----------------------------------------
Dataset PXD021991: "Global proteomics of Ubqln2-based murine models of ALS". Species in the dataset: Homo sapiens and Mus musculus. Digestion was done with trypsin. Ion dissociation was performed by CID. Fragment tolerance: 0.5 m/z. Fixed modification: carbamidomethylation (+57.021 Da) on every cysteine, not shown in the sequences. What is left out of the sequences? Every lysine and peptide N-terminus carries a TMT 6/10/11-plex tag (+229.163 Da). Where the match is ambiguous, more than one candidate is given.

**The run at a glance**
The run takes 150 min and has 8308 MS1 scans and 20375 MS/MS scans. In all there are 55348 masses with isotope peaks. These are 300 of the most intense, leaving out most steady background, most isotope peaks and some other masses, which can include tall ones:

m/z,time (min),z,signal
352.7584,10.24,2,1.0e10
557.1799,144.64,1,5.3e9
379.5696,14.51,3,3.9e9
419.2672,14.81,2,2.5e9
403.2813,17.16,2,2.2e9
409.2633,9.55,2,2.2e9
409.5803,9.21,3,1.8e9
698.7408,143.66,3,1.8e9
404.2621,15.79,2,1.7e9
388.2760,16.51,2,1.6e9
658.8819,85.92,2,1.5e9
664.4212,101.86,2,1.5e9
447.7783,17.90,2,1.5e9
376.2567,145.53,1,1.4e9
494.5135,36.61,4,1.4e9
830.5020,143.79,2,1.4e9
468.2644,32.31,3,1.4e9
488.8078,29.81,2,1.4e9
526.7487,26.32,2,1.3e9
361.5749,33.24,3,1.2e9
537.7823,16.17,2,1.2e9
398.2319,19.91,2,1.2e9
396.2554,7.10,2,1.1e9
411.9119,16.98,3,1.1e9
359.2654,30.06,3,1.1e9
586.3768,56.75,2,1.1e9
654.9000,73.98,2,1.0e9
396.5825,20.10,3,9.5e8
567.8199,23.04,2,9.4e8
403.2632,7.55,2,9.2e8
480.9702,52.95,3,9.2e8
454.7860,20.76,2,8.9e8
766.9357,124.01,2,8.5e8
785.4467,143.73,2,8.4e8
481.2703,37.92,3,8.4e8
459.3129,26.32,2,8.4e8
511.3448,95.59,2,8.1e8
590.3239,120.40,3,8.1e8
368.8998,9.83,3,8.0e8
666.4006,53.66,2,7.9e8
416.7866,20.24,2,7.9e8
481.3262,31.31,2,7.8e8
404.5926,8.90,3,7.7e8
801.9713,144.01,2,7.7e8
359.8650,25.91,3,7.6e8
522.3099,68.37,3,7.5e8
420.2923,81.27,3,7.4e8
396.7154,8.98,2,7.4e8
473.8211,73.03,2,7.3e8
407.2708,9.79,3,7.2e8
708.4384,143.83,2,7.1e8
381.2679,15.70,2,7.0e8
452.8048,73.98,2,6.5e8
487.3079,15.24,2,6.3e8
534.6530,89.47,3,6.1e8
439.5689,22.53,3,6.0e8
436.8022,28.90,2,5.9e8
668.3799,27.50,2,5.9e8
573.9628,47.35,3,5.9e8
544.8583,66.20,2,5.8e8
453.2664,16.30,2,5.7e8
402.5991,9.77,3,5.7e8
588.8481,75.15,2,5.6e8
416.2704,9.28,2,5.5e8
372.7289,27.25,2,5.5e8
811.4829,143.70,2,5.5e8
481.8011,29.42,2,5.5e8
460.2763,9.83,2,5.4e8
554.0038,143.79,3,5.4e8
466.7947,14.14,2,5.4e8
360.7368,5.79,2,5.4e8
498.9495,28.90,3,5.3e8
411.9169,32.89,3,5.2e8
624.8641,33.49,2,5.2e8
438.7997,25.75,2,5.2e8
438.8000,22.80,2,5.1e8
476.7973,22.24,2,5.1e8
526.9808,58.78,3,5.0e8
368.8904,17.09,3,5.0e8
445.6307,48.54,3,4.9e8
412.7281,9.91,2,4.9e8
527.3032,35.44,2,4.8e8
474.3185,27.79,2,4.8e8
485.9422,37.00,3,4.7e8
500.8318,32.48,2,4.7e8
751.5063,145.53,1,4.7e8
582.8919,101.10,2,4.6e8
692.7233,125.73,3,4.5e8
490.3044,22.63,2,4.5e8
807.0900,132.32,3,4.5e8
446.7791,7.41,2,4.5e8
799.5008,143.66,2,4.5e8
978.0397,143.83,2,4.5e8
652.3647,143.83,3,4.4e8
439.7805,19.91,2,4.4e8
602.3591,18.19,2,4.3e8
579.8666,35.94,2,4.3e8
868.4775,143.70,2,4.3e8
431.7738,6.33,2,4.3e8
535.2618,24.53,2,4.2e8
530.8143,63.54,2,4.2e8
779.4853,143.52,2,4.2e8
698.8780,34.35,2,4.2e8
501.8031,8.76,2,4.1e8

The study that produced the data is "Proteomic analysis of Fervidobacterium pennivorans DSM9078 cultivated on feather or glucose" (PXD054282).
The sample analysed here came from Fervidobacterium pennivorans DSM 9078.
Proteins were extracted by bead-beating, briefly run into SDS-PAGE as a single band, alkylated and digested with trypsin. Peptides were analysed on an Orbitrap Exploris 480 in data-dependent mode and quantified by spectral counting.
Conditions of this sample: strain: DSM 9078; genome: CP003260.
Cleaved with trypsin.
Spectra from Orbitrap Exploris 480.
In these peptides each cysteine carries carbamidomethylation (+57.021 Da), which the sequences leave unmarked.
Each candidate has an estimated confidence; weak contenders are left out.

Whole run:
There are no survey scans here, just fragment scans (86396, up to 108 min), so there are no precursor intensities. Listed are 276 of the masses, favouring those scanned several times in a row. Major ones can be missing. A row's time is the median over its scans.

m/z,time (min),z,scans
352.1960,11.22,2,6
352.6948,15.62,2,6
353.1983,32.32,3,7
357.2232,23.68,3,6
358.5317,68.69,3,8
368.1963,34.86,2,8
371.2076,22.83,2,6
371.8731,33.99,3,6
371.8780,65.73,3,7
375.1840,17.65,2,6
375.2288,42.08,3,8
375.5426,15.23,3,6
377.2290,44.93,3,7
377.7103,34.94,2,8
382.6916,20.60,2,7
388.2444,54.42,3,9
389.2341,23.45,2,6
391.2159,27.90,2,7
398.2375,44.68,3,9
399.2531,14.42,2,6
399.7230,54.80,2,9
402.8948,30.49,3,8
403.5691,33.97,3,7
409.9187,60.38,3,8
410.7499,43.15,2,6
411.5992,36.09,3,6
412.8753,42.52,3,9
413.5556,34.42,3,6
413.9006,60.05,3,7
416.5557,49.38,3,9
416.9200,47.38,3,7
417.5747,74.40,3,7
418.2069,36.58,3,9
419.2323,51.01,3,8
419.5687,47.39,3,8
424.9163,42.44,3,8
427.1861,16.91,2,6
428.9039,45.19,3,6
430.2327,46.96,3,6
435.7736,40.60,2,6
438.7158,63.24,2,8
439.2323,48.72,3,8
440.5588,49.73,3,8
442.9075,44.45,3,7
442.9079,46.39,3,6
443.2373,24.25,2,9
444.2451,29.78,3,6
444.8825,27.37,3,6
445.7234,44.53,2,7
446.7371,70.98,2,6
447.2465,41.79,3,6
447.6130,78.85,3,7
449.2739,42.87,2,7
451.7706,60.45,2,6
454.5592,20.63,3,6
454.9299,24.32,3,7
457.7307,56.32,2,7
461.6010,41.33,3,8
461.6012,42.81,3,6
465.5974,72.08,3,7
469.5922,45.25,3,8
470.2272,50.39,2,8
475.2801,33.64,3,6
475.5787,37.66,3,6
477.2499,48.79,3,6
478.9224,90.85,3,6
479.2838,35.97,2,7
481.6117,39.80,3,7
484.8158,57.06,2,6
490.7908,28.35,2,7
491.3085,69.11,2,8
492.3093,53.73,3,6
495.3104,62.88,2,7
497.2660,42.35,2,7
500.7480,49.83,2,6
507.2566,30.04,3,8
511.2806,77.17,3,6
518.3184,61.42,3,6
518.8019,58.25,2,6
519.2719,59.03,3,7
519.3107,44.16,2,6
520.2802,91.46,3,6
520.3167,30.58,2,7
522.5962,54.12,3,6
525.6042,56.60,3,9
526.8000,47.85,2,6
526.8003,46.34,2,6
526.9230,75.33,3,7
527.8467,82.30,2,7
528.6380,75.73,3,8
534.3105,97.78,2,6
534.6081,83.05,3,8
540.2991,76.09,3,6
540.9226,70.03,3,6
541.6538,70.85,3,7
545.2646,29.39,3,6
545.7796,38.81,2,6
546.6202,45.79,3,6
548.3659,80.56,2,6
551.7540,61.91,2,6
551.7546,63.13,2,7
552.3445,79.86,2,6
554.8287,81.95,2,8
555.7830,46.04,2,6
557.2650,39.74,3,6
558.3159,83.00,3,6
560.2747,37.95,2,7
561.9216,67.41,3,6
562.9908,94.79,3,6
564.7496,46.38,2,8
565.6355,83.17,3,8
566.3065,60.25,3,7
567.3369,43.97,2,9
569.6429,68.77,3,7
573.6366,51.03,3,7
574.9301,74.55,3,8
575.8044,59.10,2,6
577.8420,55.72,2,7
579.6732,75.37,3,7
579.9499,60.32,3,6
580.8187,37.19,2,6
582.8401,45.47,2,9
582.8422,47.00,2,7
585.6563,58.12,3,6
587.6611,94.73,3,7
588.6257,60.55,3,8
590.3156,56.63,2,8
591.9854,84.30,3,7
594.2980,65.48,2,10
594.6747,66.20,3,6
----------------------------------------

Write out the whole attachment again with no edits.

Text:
Dataset PXD021991: "Global proteomics of Ubqln2-based murine models of ALS". Species in the dataset: Homo sapiens and Mus musculus. Digestion was done with trypsin. Ion dissociation was performed by CID. Fragment tolerance: 0.5 m/z. Fixed modification: carbamidomethylation (+57.021 Da) on every cysteine, not shown in the sequences. What is left out of the sequences? Every lysine and peptide N-terminus carries a TMT 6/10/11-plex tag (+229.163 Da). Where the match is ambiguous, more than one candidate is given.

**The run at a glance**
The run takes 150 min and has 8308 MS1 scans and 20375 MS/MS scans. In all there are 55348 masses with isotope peaks. These are 300 of the most intense, leaving out most steady background, most isotope peaks and some other masses, which can include tall ones:

m/z,time (min),z,signal
352.7584,10.24,2,1.0e10
557.1799,144.64,1,5.3e9
379.5696,14.51,3,3.9e9
419.2672,14.81,2,2.5e9
403.2813,17.16,2,2.2e9
409.2633,9.55,2,2.2e9
409.5803,9.21,3,1.8e9
698.7408,143.66,3,1.8e9
404.2621,15.79,2,1.7e9
388.2760,16.51,2,1.6e9
658.8819,85.92,2,1.5e9
664.4212,101.86,2,1.5e9
447.7783,17.90,2,1.5e9
376.2567,145.53,1,1.4e9
494.5135,36.61,4,1.4e9
830.5020,143.79,2,1.4e9
468.2644,32.31,3,1.4e9
488.8078,29.81,2,1.4e9
526.7487,26.32,2,1.3e9
361.5749,33.24,3,1.2e9
537.7823,16.17,2,1.2e9
398.2319,19.91,2,1.2e9
396.2554,7.10,2,1.1e9
411.9119,16.98,3,1.1e9
359.2654,30.06,3,1.1e9
586.3768,56.75,2,1.1e9
654.9000,73.98,2,1.0e9
396.5825,20.10,3,9.5e8
567.8199,23.04,2,9.4e8
403.2632,7.55,2,9.2e8
480.9702,52.95,3,9.2e8
454.7860,20.76,2,8.9e8
766.9357,124.01,2,8.5e8
785.4467,143.73,2,8.4e8
481.2703,37.92,3,8.4e8
459.3129,26.32,2,8.4e8
511.3448,95.59,2,8.1e8
590.3239,120.40,3,8.1e8
368.8998,9.83,3,8.0e8
666.4006,53.66,2,7.9e8
416.7866,20.24,2,7.9e8
481.3262,31.31,2,7.8e8
404.5926,8.90,3,7.7e8
801.9713,144.01,2,7.7e8
359.8650,25.91,3,7.6e8
522.3099,68.37,3,7.5e8
420.2923,81.27,3,7.4e8
396.7154,8.98,2,7.4e8
473.8211,73.03,2,7.3e8
407.2708,9.79,3,7.2e8
708.4384,143.83,2,7.1e8
381.2679,15.70,2,7.0e8
452.8048,73.98,2,6.5e8
487.3079,15.24,2,6.3e8
534.6530,89.47,3,6.1e8
439.5689,22.53,3,6.0e8
436.8022,28.90,2,5.9e8
668.3799,27.50,2,5.9e8
573.9628,47.35,3,5.9e8
544.8583,66.20,2,5.8e8
453.2664,16.30,2,5.7e8
402.5991,9.77,3,5.7e8
588.8481,75.15,2,5.6e8
416.2704,9.28,2,5.5e8
372.7289,27.25,2,5.5e8
811.4829,143.70,2,5.5e8
481.8011,29.42,2,5.5e8
460.2763,9.83,2,5.4e8
554.0038,143.79,3,5.4e8
466.7947,14.14,2,5.4e8
360.7368,5.79,2,5.4e8
498.9495,28.90,3,5.3e8
411.9169,32.89,3,5.2e8
624.8641,33.49,2,5.2e8
438.7997,25.75,2,5.2e8
438.8000,22.80,2,5.1e8
476.7973,22.24,2,5.1e8
526.9808,58.78,3,5.0e8
368.8904,17.09,3,5.0e8
445.6307,48.54,3,4.9e8
412.7281,9.91,2,4.9e8
527.3032,35.44,2,4.8e8
474.3185,27.79,2,4.8e8
485.9422,37.00,3,4.7e8
500.8318,32.48,2,4.7e8
751.5063,145.53,1,4.7e8
582.8919,101.10,2,4.6e8
692.7233,125.73,3,4.5e8
490.3044,22.63,2,4.5e8
807.0900,132.32,3,4.5e8
446.7791,7.41,2,4.5e8
799.5008,143.66,2,4.5e8
978.0397,143.83,2,4.5e8
652.3647,143.83,3,4.4e8
439.7805,19.91,2,4.4e8
602.3591,18.19,2,4.3e8
579.8666,35.94,2,4.3e8
868.4775,143.70,2,4.3e8
431.7738,6.33,2,4.3e8
535.2618,24.53,2,4.2e8
530.8143,63.54,2,4.2e8
779.4853,143.52,2,4.2e8
698.8780,34.35,2,4.2e8
501.8031,8.76,2,4.1e8

The study that produced the data is "Proteomic analysis of Fervidobacterium pennivorans DSM9078 cultivated on feather or glucose" (PXD054282).
The sample analysed here came from Fervidobacterium pennivorans DSM 9078.
Proteins were extracted by bead-beating, briefly run into SDS-PAGE as a single band, alkylated and digested with trypsin. Peptides were analysed on an Orbitrap Exploris 480 in data-dependent mode and quantified by spectral counting.
Conditions of this sample: strain: DSM 9078; genome: CP003260.
Cleaved with trypsin.
Spectra from Orbitrap Exploris 480.
In these peptides each cysteine carries carbamidomethylation (+57.021 Da), which the sequences leave unmarked.
Each candidate has an estimated confidence; weak contenders are left out.

Whole run:
There are no survey scans here, just fragment scans (86396, up to 108 min), so there are no precursor intensities. Listed are 276 of the masses, favouring those scanned several times in a row. Major ones can be missing. A row's time is the median over its scans.

m/z,time (min),z,scans
352.1960,11.22,2,6
352.6948,15.62,2,6
353.1983,32.32,3,7
357.2232,23.68,3,6
358.5317,68.69,3,8
368.1963,34.86,2,8
371.2076,22.83,2,6
371.8731,33.99,3,6
371.8780,65.73,3,7
375.1840,17.65,2,6
375.2288,42.08,3,8
375.5426,15.23,3,6
377.2290,44.93,3,7
377.7103,34.94,2,8
382.6916,20.60,2,7
388.2444,54.42,3,9
389.2341,23.45,2,6
391.2159,27.90,2,7
398.2375,44.68,3,9
399.2531,14.42,2,6
399.7230,54.80,2,9
402.8948,30.49,3,8
403.5691,33.97,3,7
409.9187,60.38,3,8
410.7499,43.15,2,6
411.5992,36.09,3,6
412.8753,42.52,3,9
413.5556,34.42,3,6
413.9006,60.05,3,7
416.5557,49.38,3,9
416.9200,47.38,3,7
417.5747,74.40,3,7
418.2069,36.58,3,9
419.2323,51.01,3,8
419.5687,47.39,3,8
424.9163,42.44,3,8
427.1861,16.91,2,6
428.9039,45.19,3,6
430.2327,46.96,3,6
435.7736,40.60,2,6
438.7158,63.24,2,8
439.2323,48.72,3,8
440.5588,49.73,3,8
442.9075,44.45,3,7
442.9079,46.39,3,6
443.2373,24.25,2,9
444.2451,29.78,3,6
444.8825,27.37,3,6
445.7234,44.53,2,7
446.7371,70.98,2,6
447.2465,41.79,3,6
447.6130,78.85,3,7
449.2739,42.87,2,7
451.7706,60.45,2,6
454.5592,20.63,3,6
454.9299,24.32,3,7
457.7307,56.32,2,7
461.6010,41.33,3,8
461.6012,42.81,3,6
465.5974,72.08,3,7
469.5922,45.25,3,8
470.2272,50.39,2,8
475.2801,33.64,3,6
475.5787,37.66,3,6
477.2499,48.79,3,6
478.9224,90.85,3,6
479.2838,35.97,2,7
481.6117,39.80,3,7
484.8158,57.06,2,6
490.7908,28.35,2,7
491.3085,69.11,2,8
492.3093,53.73,3,6
495.3104,62.88,2,7
497.2660,42.35,2,7
500.7480,49.83,2,6
507.2566,30.04,3,8
511.2806,77.17,3,6
518.3184,61.42,3,6
518.8019,58.25,2,6
519.2719,59.03,3,7
519.3107,44.16,2,6
520.2802,91.46,3,6
520.3167,30.58,2,7
522.5962,54.12,3,6
525.6042,56.60,3,9
526.8000,47.85,2,6
526.8003,46.34,2,6
526.9230,75.33,3,7
527.8467,82.30,2,7
528.6380,75.73,3,8
534.3105,97.78,2,6
534.6081,83.05,3,8
540.2991,76.09,3,6
540.9226,70.03,3,6
541.6538,70.85,3,7
545.2646,29.39,3,6
545.7796,38.81,2,6
546.6202,45.79,3,6
548.3659,80.56,2,6
551.7540,61.91,2,6
551.7546,63.13,2,7
552.3445,79.86,2,6
554.8287,81.95,2,8
555.7830,46.04,2,6
557.2650,39.74,3,6
558.3159,83.00,3,6
560.2747,37.95,2,7
561.9216,67.41,3,6
562.9908,94.79,3,6
564.7496,46.38,2,8
565.6355,83.17,3,8
566.3065,60.25,3,7
567.3369,43.97,2,9
569.6429,68.77,3,7
573.6366,51.03,3,7
574.9301,74.55,3,8
575.8044,59.10,2,6
577.8420,55.72,2,7
579.6732,75.37,3,7
579.9499,60.32,3,6
580.8187,37.19,2,6
582.8401,45.47,2,9
582.8422,47.00,2,7
585.6563,58.12,3,6
587.6611,94.73,3,7
588.6257,60.55,3,8
590.3156,56.63,2,8
591.9854,84.30,3,7
594.2980,65.48,2,10
594.6747,66.20,3,6